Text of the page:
Researchers have developed a model that uses data from Twitter to help predict the traded volume and value of a stock the following day.
While past research has looked at the sentiment, positive or negative, of tweets to predict stock price, little research has focused on the volume of tweets and the ways that tweets are linked to other tweets, topics or users. Past work has also mostly studied the overall stock market indexes, and not individual stocks.
[For more on the trading strategy, read Academic's Twitter Model Predicts Stock Returns.]
Vagelis Hristidis, an associate professor at the Bourns College of Engineering, one of his graduate students and three researchers at Yahoo! in Spain, set out to study how activity in Twitter is correlated to stock prices and traded volume.
They obtained the daily closing price and the number of trades from Yahoo! Finance for 150 randomly selected companies in the S&P 500 Index for the first half of 2010. Then, they developed filters to select only relevant tweets for those companies during that time period. For example, if they were looking at Apple, they needed to exclude tweets that focused on the fruit.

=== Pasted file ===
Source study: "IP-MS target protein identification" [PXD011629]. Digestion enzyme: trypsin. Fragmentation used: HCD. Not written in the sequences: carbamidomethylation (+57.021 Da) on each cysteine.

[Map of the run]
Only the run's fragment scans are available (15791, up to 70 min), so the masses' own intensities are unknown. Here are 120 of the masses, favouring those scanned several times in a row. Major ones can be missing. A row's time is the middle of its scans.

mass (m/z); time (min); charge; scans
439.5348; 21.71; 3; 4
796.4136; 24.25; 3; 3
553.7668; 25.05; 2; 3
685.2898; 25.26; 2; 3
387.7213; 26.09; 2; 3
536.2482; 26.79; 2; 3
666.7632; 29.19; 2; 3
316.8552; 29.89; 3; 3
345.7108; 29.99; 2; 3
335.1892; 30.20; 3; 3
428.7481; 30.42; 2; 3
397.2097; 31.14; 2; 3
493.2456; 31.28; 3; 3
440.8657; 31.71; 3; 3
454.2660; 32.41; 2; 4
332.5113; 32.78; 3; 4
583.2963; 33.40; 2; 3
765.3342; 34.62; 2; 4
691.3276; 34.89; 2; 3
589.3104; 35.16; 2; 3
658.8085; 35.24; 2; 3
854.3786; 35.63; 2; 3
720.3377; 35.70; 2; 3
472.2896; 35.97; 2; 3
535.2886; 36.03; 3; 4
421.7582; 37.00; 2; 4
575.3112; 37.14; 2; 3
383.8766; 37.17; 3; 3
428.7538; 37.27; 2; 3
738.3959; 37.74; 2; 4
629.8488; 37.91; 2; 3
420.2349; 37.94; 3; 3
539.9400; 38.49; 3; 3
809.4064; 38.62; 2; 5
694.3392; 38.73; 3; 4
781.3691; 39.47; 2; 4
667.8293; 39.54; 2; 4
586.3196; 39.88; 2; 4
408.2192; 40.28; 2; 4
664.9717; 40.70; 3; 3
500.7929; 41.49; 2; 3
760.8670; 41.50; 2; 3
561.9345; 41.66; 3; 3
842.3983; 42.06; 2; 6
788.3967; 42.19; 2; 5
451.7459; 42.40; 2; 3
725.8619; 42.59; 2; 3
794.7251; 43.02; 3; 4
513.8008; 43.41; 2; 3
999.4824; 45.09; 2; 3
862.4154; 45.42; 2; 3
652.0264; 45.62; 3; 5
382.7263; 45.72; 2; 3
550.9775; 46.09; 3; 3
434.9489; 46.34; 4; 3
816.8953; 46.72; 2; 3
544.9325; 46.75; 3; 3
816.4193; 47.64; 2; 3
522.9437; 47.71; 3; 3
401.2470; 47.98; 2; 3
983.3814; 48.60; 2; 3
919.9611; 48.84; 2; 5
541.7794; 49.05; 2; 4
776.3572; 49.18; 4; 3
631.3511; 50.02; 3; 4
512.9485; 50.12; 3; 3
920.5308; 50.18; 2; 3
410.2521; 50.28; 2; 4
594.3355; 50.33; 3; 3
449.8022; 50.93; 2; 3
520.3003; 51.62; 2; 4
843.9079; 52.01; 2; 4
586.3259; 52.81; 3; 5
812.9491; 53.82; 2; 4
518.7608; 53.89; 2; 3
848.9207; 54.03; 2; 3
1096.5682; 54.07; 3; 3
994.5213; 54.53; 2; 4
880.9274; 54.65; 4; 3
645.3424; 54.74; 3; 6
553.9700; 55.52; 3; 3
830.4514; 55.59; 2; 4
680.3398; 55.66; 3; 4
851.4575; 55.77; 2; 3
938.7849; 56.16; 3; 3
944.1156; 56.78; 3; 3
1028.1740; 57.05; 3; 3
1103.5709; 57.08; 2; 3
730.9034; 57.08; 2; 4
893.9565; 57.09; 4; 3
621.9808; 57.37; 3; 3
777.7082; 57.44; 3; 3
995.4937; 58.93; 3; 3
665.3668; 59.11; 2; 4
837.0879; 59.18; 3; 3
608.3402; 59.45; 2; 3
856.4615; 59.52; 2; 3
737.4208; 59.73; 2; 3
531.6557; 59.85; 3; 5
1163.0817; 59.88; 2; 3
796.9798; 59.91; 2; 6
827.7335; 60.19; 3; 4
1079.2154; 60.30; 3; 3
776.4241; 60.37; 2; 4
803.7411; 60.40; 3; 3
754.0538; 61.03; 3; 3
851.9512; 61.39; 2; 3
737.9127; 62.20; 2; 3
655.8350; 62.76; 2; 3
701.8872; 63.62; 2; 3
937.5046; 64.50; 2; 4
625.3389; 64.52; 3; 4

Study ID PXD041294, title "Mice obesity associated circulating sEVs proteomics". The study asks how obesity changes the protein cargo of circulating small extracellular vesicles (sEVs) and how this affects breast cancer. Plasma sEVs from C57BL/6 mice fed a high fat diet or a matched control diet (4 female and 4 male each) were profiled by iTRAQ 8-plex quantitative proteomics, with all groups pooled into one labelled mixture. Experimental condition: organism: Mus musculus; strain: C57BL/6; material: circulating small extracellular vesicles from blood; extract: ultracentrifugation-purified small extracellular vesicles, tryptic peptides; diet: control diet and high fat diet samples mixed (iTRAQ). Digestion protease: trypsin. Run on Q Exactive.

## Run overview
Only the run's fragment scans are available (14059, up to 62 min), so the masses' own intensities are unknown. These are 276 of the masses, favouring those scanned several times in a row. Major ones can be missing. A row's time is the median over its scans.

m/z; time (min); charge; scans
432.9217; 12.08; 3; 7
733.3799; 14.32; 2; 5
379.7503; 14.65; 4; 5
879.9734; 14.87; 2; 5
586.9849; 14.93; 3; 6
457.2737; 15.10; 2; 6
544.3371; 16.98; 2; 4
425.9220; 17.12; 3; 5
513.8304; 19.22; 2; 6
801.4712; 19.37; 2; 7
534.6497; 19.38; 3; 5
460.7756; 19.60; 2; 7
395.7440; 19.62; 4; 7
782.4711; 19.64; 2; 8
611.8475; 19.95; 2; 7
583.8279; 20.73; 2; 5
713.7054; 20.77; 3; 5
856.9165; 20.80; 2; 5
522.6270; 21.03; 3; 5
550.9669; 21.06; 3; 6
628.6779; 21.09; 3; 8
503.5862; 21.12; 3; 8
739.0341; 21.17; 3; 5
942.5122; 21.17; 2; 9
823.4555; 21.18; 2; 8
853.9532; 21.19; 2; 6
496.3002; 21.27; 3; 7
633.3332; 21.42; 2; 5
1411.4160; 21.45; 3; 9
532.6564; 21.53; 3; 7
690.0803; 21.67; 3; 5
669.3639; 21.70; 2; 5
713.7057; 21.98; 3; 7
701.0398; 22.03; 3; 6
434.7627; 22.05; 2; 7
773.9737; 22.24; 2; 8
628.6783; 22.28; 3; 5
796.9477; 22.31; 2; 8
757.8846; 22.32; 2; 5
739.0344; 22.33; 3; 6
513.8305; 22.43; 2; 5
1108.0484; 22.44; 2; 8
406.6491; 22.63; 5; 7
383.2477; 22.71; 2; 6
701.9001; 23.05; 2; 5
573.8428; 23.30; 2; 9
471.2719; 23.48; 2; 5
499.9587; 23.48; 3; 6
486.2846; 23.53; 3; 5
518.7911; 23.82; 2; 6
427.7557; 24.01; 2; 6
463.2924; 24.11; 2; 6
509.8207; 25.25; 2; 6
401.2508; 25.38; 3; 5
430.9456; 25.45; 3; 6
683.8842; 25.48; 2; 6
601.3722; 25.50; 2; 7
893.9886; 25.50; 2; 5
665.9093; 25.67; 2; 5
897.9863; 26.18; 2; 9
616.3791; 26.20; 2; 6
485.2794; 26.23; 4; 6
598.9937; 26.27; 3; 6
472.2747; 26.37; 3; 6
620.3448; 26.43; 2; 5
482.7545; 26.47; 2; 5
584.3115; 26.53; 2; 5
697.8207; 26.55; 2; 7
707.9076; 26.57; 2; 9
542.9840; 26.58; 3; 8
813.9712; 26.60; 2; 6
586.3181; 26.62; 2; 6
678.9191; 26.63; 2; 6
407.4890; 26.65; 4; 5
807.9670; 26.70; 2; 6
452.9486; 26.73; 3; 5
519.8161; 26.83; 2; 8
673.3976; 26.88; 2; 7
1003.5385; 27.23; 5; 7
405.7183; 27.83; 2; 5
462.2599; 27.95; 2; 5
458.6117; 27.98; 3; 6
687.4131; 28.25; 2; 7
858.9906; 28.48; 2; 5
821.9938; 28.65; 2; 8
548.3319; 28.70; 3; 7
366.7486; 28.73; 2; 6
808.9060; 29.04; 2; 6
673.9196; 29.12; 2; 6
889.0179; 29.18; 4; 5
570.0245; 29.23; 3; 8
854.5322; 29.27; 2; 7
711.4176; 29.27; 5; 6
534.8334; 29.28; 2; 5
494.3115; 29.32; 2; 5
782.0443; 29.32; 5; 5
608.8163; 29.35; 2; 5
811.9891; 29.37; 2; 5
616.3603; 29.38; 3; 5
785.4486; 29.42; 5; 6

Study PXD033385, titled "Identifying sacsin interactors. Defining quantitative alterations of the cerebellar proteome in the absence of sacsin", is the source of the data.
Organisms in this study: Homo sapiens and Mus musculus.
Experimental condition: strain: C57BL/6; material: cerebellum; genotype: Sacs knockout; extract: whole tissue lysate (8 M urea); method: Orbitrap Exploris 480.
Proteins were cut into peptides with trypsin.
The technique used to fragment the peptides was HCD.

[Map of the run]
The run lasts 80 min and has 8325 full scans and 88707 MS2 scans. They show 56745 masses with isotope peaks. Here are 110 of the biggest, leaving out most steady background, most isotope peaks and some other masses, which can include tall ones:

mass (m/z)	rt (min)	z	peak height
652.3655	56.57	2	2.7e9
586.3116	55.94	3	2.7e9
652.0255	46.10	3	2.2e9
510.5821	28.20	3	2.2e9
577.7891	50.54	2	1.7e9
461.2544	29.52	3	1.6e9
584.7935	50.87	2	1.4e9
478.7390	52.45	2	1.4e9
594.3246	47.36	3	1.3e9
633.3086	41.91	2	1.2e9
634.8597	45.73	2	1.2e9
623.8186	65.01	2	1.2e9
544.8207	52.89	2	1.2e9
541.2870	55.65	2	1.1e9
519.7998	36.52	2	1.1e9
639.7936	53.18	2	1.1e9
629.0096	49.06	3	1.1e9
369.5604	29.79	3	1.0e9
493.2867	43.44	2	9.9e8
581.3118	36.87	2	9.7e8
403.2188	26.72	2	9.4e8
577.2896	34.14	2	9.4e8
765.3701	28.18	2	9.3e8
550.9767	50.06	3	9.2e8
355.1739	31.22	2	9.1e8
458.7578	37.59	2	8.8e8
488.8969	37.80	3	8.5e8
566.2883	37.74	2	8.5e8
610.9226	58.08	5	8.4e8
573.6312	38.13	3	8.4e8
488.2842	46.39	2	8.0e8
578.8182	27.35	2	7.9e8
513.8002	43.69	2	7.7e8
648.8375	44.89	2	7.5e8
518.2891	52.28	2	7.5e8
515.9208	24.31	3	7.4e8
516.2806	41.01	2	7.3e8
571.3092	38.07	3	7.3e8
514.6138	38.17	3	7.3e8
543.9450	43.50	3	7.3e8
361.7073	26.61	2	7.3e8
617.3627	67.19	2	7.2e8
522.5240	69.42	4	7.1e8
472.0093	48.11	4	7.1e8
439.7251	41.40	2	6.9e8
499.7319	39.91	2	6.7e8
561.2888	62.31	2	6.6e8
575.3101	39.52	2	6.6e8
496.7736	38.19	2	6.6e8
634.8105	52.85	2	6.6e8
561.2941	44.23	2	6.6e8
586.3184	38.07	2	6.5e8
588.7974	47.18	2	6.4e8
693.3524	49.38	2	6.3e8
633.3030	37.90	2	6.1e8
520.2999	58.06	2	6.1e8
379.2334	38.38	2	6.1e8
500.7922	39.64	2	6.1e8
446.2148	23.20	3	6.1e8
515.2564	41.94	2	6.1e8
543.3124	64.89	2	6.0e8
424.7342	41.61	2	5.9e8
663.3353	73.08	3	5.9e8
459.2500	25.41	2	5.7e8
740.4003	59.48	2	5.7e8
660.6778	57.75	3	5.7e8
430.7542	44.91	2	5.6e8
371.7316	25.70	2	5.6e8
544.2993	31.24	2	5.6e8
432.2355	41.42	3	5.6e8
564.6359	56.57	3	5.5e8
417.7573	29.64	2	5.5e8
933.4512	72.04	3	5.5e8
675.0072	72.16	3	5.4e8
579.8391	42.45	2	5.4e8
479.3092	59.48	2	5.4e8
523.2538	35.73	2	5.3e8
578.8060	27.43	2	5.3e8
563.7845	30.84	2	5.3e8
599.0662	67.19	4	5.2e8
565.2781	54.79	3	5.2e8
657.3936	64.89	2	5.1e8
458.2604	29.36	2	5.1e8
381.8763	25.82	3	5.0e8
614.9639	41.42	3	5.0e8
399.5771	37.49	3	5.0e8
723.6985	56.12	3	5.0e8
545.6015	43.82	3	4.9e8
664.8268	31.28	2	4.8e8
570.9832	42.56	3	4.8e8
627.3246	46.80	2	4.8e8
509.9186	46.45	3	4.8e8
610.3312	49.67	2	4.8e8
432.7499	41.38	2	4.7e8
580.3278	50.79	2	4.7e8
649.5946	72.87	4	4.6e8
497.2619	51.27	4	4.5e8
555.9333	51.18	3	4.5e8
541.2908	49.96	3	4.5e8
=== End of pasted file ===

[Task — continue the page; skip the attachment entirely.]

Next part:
“They expected to find the number of trades was correlated with the number of tweets. Surprisingly, the number of trades is slightly more correlated with the number of what they call “connected components.” That is the number of posts about distinct topics related to one company. For example, using Apple again, there might be separate networks of posts regarding Apple’s new CEO, a new product it released and its latest earnings report,” according to a statement.
The trading strategy outperformed other baseline strategies by between 1.4 percent and nearly 11 percent and also did better than the Dow Jones Industrial Average during a four-month simulation.
Still, Hristidis notes several potential weaknesses in the study. First, the trading strategy worked in a period when the Dow Jones dropped, but it may not produce the same results when the Dow Jones is rising. There is also sensitivity related to the duration of the trading. For example, it took 30 days in the simulation to start outperforming the Dow Jones.
Melanie Rodier has worked as a print and broadcast journalist for over 10 years, covering business and finance, general news, and film trade news. Prior to joining Wall Street & Technology in April 2007, Melanie lived in Paris, where she worked for the International Herald ... View Full Bio